Ah, tower defense. Sweet tower of love. Dig it or hate it, the genre of online strategy games has become a mainstay in the browser enthusiast’s arsenal – and a popular request from readers to write reviews for. Personally, I find these titles can grow very boring very quickly, especially when taking into account the ever-growing number of super simple and super addictive TD titles like Gemcraft and Bubble Tanks. In short, it’s tough to make a TD OSG stand out. Enter Heroes of Newerth, the latest from S2 and built around the existing Defense of The Ancients. I’ll say it right now: if you aren’t a WoW fan, you aren’t going to enjoy Heroes of Newerth. Thankfully, the inverse also applies.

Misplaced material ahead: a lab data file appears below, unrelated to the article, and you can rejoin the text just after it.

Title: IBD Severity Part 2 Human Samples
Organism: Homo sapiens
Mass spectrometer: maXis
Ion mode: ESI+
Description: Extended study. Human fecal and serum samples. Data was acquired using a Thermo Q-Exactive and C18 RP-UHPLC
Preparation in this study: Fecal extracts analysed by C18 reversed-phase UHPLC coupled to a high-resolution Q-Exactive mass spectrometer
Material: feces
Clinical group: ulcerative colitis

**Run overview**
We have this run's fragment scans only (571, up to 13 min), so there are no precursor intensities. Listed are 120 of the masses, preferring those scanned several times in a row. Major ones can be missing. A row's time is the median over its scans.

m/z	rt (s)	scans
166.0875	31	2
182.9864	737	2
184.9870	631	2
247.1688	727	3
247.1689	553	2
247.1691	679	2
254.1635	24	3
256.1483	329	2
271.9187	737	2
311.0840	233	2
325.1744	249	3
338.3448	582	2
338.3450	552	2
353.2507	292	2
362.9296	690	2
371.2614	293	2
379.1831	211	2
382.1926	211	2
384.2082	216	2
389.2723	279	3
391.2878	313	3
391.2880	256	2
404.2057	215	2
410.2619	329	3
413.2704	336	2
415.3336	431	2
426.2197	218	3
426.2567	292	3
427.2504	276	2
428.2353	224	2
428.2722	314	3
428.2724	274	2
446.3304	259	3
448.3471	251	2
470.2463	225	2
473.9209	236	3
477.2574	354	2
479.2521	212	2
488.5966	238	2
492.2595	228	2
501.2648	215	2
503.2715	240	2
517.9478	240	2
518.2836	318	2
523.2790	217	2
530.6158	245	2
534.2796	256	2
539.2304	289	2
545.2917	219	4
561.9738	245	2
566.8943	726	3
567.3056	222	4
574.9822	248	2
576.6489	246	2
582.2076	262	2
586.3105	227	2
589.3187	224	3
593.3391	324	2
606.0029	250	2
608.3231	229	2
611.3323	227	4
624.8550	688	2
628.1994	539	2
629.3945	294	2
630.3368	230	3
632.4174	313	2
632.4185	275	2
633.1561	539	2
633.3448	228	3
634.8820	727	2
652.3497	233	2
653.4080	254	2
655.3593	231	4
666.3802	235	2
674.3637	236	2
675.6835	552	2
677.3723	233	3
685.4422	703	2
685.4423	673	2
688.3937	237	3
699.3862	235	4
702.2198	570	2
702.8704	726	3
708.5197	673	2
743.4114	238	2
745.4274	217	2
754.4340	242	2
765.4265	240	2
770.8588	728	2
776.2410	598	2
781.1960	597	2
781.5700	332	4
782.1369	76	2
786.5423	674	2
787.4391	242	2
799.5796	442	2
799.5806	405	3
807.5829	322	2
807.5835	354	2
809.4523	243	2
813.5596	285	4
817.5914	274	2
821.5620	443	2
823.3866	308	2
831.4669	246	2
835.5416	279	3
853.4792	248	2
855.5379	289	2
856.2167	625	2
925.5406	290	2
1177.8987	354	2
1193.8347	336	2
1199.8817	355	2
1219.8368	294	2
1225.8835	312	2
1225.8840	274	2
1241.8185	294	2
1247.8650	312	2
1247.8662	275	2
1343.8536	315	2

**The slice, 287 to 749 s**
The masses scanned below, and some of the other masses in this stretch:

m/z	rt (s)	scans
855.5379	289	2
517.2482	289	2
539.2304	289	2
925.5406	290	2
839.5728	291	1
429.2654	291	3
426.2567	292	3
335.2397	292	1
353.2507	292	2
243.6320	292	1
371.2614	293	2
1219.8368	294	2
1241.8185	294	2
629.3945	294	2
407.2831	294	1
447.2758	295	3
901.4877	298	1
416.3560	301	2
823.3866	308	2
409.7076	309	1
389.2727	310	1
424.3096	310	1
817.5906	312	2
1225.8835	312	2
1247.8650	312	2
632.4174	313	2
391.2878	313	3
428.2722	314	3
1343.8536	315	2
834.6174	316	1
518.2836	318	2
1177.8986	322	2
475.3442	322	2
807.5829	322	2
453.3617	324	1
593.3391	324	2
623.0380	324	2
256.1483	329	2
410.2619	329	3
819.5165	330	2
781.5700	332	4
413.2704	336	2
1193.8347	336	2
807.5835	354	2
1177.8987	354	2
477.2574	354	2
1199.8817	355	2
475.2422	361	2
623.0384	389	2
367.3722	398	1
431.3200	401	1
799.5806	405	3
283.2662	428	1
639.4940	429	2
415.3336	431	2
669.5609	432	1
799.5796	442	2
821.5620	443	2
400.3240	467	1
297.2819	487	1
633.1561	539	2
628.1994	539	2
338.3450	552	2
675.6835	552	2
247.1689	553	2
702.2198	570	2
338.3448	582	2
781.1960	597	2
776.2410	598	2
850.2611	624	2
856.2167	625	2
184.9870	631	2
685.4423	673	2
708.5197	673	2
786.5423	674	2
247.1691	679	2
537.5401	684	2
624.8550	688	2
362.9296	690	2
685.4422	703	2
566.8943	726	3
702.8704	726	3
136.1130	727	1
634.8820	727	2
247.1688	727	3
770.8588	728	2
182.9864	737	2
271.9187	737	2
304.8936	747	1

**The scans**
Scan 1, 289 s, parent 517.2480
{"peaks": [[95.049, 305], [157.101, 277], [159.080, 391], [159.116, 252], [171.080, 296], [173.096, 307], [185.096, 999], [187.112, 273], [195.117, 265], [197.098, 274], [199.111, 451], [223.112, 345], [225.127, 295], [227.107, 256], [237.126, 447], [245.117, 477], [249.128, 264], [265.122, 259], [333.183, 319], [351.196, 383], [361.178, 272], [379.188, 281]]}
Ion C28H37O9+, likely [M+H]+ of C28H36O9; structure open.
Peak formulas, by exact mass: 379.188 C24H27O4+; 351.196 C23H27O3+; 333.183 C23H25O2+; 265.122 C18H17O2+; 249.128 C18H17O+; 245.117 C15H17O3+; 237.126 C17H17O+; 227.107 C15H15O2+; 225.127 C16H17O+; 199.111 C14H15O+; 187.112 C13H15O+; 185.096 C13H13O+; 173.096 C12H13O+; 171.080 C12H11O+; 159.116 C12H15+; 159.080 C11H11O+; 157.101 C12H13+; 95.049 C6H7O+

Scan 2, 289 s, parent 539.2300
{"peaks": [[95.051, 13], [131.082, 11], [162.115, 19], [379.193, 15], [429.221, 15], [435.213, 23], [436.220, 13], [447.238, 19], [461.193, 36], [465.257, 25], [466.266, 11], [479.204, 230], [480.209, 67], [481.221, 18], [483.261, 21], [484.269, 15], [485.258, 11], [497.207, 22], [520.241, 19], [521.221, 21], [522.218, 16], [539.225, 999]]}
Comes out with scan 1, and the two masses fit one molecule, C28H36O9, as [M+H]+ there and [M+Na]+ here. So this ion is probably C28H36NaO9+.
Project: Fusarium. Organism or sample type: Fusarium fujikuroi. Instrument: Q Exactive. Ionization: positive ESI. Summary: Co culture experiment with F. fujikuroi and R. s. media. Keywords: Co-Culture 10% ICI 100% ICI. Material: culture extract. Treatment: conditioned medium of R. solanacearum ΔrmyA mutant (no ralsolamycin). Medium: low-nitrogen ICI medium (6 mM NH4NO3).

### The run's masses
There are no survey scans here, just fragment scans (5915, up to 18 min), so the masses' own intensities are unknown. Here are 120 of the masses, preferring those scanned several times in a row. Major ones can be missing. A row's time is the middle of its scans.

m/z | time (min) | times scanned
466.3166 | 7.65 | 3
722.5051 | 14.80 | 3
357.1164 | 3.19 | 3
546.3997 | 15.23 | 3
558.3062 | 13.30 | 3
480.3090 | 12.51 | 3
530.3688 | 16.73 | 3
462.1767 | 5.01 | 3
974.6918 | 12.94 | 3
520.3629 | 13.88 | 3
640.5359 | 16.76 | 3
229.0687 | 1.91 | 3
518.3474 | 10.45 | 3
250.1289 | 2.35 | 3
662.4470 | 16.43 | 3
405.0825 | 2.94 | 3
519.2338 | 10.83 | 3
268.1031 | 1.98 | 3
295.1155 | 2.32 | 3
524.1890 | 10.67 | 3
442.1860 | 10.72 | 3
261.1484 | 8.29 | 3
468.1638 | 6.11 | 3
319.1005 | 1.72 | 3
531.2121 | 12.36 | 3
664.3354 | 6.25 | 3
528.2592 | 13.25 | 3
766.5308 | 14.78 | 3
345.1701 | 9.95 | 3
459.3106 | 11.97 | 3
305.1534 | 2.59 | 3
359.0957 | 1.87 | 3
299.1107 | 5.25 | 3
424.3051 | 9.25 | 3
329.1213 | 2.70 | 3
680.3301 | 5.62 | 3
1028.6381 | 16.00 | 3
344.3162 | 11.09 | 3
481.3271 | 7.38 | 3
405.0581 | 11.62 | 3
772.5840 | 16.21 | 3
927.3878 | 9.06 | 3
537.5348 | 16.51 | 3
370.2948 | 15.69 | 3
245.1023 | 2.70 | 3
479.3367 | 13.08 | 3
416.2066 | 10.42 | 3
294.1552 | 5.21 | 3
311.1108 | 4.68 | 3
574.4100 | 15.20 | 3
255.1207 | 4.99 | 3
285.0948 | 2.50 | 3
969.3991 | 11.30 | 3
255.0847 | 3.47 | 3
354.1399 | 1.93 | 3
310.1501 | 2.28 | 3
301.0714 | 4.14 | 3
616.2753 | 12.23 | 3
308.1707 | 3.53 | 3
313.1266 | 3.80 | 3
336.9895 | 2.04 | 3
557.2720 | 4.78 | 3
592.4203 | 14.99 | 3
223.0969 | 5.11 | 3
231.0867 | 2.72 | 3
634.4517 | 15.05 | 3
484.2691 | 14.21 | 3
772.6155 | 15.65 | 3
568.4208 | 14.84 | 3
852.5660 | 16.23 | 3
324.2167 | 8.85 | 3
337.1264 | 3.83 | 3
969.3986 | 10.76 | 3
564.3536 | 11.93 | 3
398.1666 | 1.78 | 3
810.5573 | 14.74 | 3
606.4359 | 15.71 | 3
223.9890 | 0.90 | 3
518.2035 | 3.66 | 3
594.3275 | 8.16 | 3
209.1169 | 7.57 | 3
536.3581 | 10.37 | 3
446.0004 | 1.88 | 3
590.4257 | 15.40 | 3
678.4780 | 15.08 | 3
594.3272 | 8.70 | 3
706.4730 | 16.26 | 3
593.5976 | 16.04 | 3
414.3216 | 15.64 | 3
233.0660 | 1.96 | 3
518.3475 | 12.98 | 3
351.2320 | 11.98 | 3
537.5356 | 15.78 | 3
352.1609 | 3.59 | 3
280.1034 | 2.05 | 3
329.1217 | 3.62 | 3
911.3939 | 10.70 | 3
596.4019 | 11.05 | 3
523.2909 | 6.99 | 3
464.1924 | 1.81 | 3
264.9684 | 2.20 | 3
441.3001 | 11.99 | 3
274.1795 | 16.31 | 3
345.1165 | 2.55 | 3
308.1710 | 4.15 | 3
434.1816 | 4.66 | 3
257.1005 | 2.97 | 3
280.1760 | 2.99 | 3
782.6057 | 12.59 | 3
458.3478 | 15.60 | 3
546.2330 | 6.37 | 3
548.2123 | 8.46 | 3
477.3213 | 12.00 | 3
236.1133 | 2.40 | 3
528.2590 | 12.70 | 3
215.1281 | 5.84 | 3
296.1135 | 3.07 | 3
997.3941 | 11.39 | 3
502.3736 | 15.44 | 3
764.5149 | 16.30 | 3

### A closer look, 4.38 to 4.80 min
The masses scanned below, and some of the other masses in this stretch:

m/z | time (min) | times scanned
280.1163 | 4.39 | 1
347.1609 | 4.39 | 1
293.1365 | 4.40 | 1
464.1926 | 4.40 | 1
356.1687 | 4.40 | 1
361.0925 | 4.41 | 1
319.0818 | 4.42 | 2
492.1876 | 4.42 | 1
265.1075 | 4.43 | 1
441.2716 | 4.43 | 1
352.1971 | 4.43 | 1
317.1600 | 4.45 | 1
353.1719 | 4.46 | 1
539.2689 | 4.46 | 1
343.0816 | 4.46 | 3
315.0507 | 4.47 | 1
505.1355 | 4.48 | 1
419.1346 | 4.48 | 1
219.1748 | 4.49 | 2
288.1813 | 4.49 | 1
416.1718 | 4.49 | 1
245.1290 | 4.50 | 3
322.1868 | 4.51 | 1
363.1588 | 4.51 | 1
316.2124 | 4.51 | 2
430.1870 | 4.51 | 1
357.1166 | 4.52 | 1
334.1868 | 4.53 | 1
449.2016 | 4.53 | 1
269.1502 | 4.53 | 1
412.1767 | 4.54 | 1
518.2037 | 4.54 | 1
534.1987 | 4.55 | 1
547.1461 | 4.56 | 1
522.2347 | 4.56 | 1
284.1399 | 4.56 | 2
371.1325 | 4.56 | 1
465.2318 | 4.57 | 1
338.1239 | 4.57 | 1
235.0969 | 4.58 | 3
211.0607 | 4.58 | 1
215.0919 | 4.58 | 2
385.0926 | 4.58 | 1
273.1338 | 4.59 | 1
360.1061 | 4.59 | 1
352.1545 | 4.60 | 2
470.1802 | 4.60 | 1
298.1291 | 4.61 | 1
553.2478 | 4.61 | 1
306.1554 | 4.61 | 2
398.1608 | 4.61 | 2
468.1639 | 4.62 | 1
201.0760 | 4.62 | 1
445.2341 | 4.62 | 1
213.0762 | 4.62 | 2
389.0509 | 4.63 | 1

Heroes of Newerth pits players against one another in two factions which spawn on opposite sides of a given map: the Legion and the Hellbourne, with towers spaced evenly between the two home bases. As you’d expect, every half minute or so you get slammed with characters intent on sending you back from whence you came, bringing you into the heat of battle almost instantly without much time to gather one’s bearings – but honestly after a few games it’s refreshing to jump right into battle. I found it kept the pacing quick and interesting, as I’m sure you’ll agree. When formulating your faction, there are dozens of characters to choose from when building your unit, each with their own set of four specialties / magics in tactical offense / defense while only controlling your main character, and everyone levels up automatically (see image below). It’s all real time, and computer generated creatures were often mixed in with the real server gamer population, which makes your tactical skills all the more important – fast reflexes are key, and I had no problem keeping up with the majority of what was thrown at my towers. Having only spent about fifteen hours total with this game, I was unable to fully maximize my character’s abilities (as each of the 60+ peeps/creeps available has his/her/it’s own set of quirks and strengths). Experience points are built as you and your troop rack up kills, and gold deposits into your account over time regardless of your performance (or lack thereof) – however the amount can increase depending on your kill strike (dealing that perfect blow to Snakeboy’s skull will result in a higher payoff at your next deposit time, for example).